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A day for human rights

Last month my column ‘Human Rights 101’ published on these pages on Nov 24, elicited interesting responses from some of the readers, especially younger ones. They wanted to know some more, especially about what role bigotry and prejudice play in violations of human rights.

Since the world observes Human Rights Day every year on Dec 10, perhaps it is a good time to resume the discussion on some basic issues of human rights. Bigotry definitely plays a significant role in violations of human rights in many societies around the world. Let’s first try to define and explain bigotry in simple words. Essentially bigotry is a type of stubbornness that engenders a complete intolerance of beliefs, creeds, cultures, and opinions that differ from one’s own. Not all and everyday stubbornness in personal matters results in bigotry.

When such stubbornness crosses a certain limit and tries to harm others, it invariably facilitates violations of human rights in any society. It is the resultant intolerance that is most harmful for human rights of individuals, groups, and societies. In other words, if children learn to tolerate differences of beliefs, cultures, and opinions, they are less likely to become bigots. This has a lot to do with what kind of education our children are getting and how they are brought up at home and schools.

And it is not always security operatives who violate human rights. If the whole society – or most of it – touches a high level of bigotry, common people are also likely to violate others’ human rights. The more people are brought up as intolerant, the more violations of human rights we witness. Just consider the recent cases of brutality in Faisalabad and Sialkot. In Faisalabad, some poor women became victims of shopkeepers who accused these women of stealing. Even if they were thieves, the shop owners were too stubborn to consider any legal way of redress for their complaints.

In Sialkot, a couple of days earlier, an even more horrific incident took place when a Sri Lankan factory manager was lynched by an angry mob. The details are too gruesome to repeat but at least one point is clear: in both incidents, and in many other such cases, the crowd – which represents society at large – demonstrates a high level of apathy and callousness. This callousness is a sign of the bigotry that has permeated our society at all levels. Most of our common people are not aware of duties and responsibilities that they carry. As our education system infuses bigotry through curriculum our youth is increasingly becoming intolerant.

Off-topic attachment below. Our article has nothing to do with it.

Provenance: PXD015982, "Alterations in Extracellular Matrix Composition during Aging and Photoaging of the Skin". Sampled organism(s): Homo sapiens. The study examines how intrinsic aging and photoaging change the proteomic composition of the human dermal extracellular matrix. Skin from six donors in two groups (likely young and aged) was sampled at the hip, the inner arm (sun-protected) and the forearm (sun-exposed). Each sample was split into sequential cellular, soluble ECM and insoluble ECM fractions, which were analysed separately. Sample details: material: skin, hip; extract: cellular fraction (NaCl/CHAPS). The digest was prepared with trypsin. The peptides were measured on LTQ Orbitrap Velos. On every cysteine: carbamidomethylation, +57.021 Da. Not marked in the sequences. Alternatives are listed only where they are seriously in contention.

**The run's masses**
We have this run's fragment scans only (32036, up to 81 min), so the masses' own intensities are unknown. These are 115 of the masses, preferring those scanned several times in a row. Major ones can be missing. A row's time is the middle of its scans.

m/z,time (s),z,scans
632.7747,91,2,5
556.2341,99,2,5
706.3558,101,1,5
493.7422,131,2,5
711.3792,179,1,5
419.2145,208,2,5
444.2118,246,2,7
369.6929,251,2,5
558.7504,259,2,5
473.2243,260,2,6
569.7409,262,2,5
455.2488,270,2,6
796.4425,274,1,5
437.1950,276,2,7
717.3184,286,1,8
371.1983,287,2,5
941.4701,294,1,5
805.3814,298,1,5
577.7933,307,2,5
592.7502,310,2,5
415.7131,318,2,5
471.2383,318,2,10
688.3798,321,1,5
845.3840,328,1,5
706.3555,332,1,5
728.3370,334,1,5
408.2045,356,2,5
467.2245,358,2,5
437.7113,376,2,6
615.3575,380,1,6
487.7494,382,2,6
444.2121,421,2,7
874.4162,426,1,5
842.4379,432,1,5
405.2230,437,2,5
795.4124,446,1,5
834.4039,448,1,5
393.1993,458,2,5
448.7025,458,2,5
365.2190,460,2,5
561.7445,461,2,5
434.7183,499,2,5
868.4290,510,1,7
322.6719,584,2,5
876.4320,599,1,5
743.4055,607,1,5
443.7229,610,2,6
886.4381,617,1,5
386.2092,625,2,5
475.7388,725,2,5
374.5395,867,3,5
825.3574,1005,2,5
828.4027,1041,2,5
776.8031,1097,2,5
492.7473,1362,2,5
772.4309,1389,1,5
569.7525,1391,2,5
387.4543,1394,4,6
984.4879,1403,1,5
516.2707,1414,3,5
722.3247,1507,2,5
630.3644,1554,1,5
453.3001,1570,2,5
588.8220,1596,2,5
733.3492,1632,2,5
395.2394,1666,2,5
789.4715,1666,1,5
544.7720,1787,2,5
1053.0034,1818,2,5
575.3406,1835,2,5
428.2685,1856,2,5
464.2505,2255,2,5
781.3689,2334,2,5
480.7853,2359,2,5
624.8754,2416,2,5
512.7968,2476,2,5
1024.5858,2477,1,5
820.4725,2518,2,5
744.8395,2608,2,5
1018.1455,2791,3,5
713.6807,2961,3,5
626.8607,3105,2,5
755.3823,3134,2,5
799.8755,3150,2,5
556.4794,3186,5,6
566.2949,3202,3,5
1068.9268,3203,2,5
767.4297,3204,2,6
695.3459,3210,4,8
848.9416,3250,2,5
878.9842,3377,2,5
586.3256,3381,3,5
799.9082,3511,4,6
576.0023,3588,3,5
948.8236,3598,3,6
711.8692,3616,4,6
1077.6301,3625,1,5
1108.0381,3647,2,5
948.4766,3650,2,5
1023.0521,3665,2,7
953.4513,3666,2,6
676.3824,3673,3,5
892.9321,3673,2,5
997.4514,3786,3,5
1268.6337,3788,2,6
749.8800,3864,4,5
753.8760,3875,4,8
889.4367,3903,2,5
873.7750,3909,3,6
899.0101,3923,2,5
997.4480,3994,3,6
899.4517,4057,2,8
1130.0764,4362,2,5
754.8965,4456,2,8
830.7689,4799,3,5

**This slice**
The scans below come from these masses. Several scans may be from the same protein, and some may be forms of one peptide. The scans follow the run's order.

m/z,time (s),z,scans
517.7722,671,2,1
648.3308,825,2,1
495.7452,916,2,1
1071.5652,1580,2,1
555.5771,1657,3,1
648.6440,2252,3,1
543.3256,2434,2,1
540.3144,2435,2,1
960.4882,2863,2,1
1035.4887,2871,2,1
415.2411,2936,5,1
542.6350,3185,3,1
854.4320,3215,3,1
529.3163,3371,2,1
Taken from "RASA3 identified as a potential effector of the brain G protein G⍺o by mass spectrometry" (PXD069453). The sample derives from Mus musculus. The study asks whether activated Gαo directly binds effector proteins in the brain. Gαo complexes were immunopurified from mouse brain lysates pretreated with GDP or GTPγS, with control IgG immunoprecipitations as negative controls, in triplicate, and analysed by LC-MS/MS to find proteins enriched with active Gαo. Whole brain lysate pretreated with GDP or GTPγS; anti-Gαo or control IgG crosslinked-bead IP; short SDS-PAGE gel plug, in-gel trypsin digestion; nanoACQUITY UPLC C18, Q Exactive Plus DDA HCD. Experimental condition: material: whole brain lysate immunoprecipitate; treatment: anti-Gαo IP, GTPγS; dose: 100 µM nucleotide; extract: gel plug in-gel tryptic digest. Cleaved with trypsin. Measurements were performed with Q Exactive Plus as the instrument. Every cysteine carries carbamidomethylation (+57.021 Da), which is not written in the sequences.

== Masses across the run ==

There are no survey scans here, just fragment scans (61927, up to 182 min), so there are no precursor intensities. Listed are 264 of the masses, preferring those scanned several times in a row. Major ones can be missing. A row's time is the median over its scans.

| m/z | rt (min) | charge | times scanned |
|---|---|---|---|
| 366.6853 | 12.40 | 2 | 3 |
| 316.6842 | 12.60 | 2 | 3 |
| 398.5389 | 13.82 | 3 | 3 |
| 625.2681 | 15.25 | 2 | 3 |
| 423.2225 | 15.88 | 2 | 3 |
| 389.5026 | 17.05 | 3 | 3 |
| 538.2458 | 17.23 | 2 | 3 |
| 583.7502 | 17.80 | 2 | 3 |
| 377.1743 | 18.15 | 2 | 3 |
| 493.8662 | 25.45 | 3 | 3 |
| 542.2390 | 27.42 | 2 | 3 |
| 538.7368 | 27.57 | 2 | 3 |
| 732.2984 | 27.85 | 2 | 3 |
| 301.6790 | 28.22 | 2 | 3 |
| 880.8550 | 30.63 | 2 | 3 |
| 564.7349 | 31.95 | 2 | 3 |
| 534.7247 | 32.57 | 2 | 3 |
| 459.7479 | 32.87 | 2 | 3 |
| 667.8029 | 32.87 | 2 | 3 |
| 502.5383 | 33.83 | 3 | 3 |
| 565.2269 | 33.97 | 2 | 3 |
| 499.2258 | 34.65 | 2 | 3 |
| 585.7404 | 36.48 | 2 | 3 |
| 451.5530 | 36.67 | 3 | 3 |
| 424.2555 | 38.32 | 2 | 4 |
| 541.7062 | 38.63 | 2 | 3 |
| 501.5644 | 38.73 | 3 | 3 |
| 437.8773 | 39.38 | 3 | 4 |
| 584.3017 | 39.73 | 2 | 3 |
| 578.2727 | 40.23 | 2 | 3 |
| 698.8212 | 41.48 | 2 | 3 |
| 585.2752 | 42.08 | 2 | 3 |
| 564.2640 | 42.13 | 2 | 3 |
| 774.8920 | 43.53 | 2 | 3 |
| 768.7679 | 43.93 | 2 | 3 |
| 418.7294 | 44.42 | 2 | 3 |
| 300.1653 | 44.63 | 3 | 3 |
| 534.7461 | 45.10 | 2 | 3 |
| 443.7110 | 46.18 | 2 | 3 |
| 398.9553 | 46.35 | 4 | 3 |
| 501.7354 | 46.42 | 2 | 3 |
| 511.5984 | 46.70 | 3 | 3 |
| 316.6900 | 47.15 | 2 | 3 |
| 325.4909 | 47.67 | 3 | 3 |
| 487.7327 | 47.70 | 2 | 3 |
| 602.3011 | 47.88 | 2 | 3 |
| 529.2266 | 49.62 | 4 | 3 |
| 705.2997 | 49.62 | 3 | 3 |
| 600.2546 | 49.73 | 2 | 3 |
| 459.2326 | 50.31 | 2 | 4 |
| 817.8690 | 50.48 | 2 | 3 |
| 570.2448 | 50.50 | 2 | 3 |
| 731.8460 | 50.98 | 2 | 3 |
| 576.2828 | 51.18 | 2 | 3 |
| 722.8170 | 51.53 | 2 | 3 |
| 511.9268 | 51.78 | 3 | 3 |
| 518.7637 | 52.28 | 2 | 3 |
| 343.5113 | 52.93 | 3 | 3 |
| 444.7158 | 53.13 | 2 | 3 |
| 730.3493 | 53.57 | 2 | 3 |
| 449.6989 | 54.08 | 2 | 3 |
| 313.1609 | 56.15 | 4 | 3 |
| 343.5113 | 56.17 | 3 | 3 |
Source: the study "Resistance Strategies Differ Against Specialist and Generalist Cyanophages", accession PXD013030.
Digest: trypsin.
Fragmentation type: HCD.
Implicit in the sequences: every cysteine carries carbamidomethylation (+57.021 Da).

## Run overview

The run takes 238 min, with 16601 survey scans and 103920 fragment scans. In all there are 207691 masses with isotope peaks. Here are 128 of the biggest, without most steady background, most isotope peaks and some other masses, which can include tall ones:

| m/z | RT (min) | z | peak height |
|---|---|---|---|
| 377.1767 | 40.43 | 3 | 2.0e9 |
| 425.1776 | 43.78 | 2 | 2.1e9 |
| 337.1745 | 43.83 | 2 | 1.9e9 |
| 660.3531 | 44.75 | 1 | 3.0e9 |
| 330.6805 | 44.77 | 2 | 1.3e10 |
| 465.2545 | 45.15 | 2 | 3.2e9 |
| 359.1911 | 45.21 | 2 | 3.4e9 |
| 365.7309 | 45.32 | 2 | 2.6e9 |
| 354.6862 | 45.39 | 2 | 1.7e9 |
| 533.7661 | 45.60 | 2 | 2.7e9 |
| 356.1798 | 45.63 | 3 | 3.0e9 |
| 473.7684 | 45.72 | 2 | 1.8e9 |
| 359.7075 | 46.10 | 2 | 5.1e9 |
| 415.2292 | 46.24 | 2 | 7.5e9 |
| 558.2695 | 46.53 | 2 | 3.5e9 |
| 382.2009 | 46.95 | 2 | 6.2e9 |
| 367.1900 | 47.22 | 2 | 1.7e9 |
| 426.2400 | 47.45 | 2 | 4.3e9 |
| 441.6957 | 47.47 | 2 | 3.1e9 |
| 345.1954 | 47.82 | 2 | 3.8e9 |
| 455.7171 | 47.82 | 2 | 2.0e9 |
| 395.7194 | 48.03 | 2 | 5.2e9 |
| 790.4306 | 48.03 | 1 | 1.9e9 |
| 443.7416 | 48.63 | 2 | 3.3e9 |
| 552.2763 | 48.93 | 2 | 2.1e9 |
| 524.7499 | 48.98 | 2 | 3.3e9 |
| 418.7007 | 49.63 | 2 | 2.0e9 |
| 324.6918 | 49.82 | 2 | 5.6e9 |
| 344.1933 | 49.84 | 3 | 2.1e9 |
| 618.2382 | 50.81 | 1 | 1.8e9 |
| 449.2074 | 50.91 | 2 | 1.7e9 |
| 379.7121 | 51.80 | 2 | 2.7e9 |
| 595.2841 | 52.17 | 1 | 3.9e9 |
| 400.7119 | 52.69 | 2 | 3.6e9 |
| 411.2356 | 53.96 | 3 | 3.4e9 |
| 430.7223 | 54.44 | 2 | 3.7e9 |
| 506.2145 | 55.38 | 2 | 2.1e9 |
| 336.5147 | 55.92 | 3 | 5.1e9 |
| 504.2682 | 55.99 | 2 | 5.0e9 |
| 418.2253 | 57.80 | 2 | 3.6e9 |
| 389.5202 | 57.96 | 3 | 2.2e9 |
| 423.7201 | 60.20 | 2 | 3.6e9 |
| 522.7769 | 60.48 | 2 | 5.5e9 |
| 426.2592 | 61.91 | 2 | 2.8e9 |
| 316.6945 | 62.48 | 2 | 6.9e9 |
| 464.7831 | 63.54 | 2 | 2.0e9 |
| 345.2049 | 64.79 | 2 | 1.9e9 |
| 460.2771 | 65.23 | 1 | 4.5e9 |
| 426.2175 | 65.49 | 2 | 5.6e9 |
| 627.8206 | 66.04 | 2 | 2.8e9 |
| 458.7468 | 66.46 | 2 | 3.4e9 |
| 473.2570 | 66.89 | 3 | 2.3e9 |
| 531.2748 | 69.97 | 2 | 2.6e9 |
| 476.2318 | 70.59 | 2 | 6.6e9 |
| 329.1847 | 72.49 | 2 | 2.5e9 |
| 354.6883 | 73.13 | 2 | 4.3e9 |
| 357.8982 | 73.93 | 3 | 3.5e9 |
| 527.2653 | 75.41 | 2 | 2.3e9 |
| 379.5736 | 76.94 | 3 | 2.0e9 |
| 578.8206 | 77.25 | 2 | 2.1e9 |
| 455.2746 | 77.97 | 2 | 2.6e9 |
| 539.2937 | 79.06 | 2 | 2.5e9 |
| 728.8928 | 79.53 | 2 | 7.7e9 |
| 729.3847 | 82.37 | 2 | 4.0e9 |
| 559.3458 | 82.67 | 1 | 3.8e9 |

Are bigotry and prejudice the same? Perhaps, there are slight differences. Prejudice has more to do about an unfavourable opinion that we form about other individuals or groups without adequate knowledge about their actions and personalities. Like bigotry, prejudice is also irrational and contributes to violations of human rights; be these violations by non-state or state actors. In the two examples above, we saw the same irrational behaviour that did not have a thinking process behind them. Both bigotry and prejudice are thoughtless attitudes that prompt many of us to violate others’ rights.

To counter these tendencies, again we need to teach our children and youth how to contain preconceived opinions about others. Bigoted and prejudiced feelings are mostly unfavourable to the target individuals and result in hostility. If such attitudes and feelings become embedded in us, we develop a hostile nature. This hidden hostility is also one of the prime causes of human rights violations in societies. Essentially, it is the failure of the education system that is unable to inculcate tolerance of other ethnic, professional, racial, religious, or social groups. When journalists become victims of attacks, the perpetrators are both bigoted and prejudiced in a certain manner.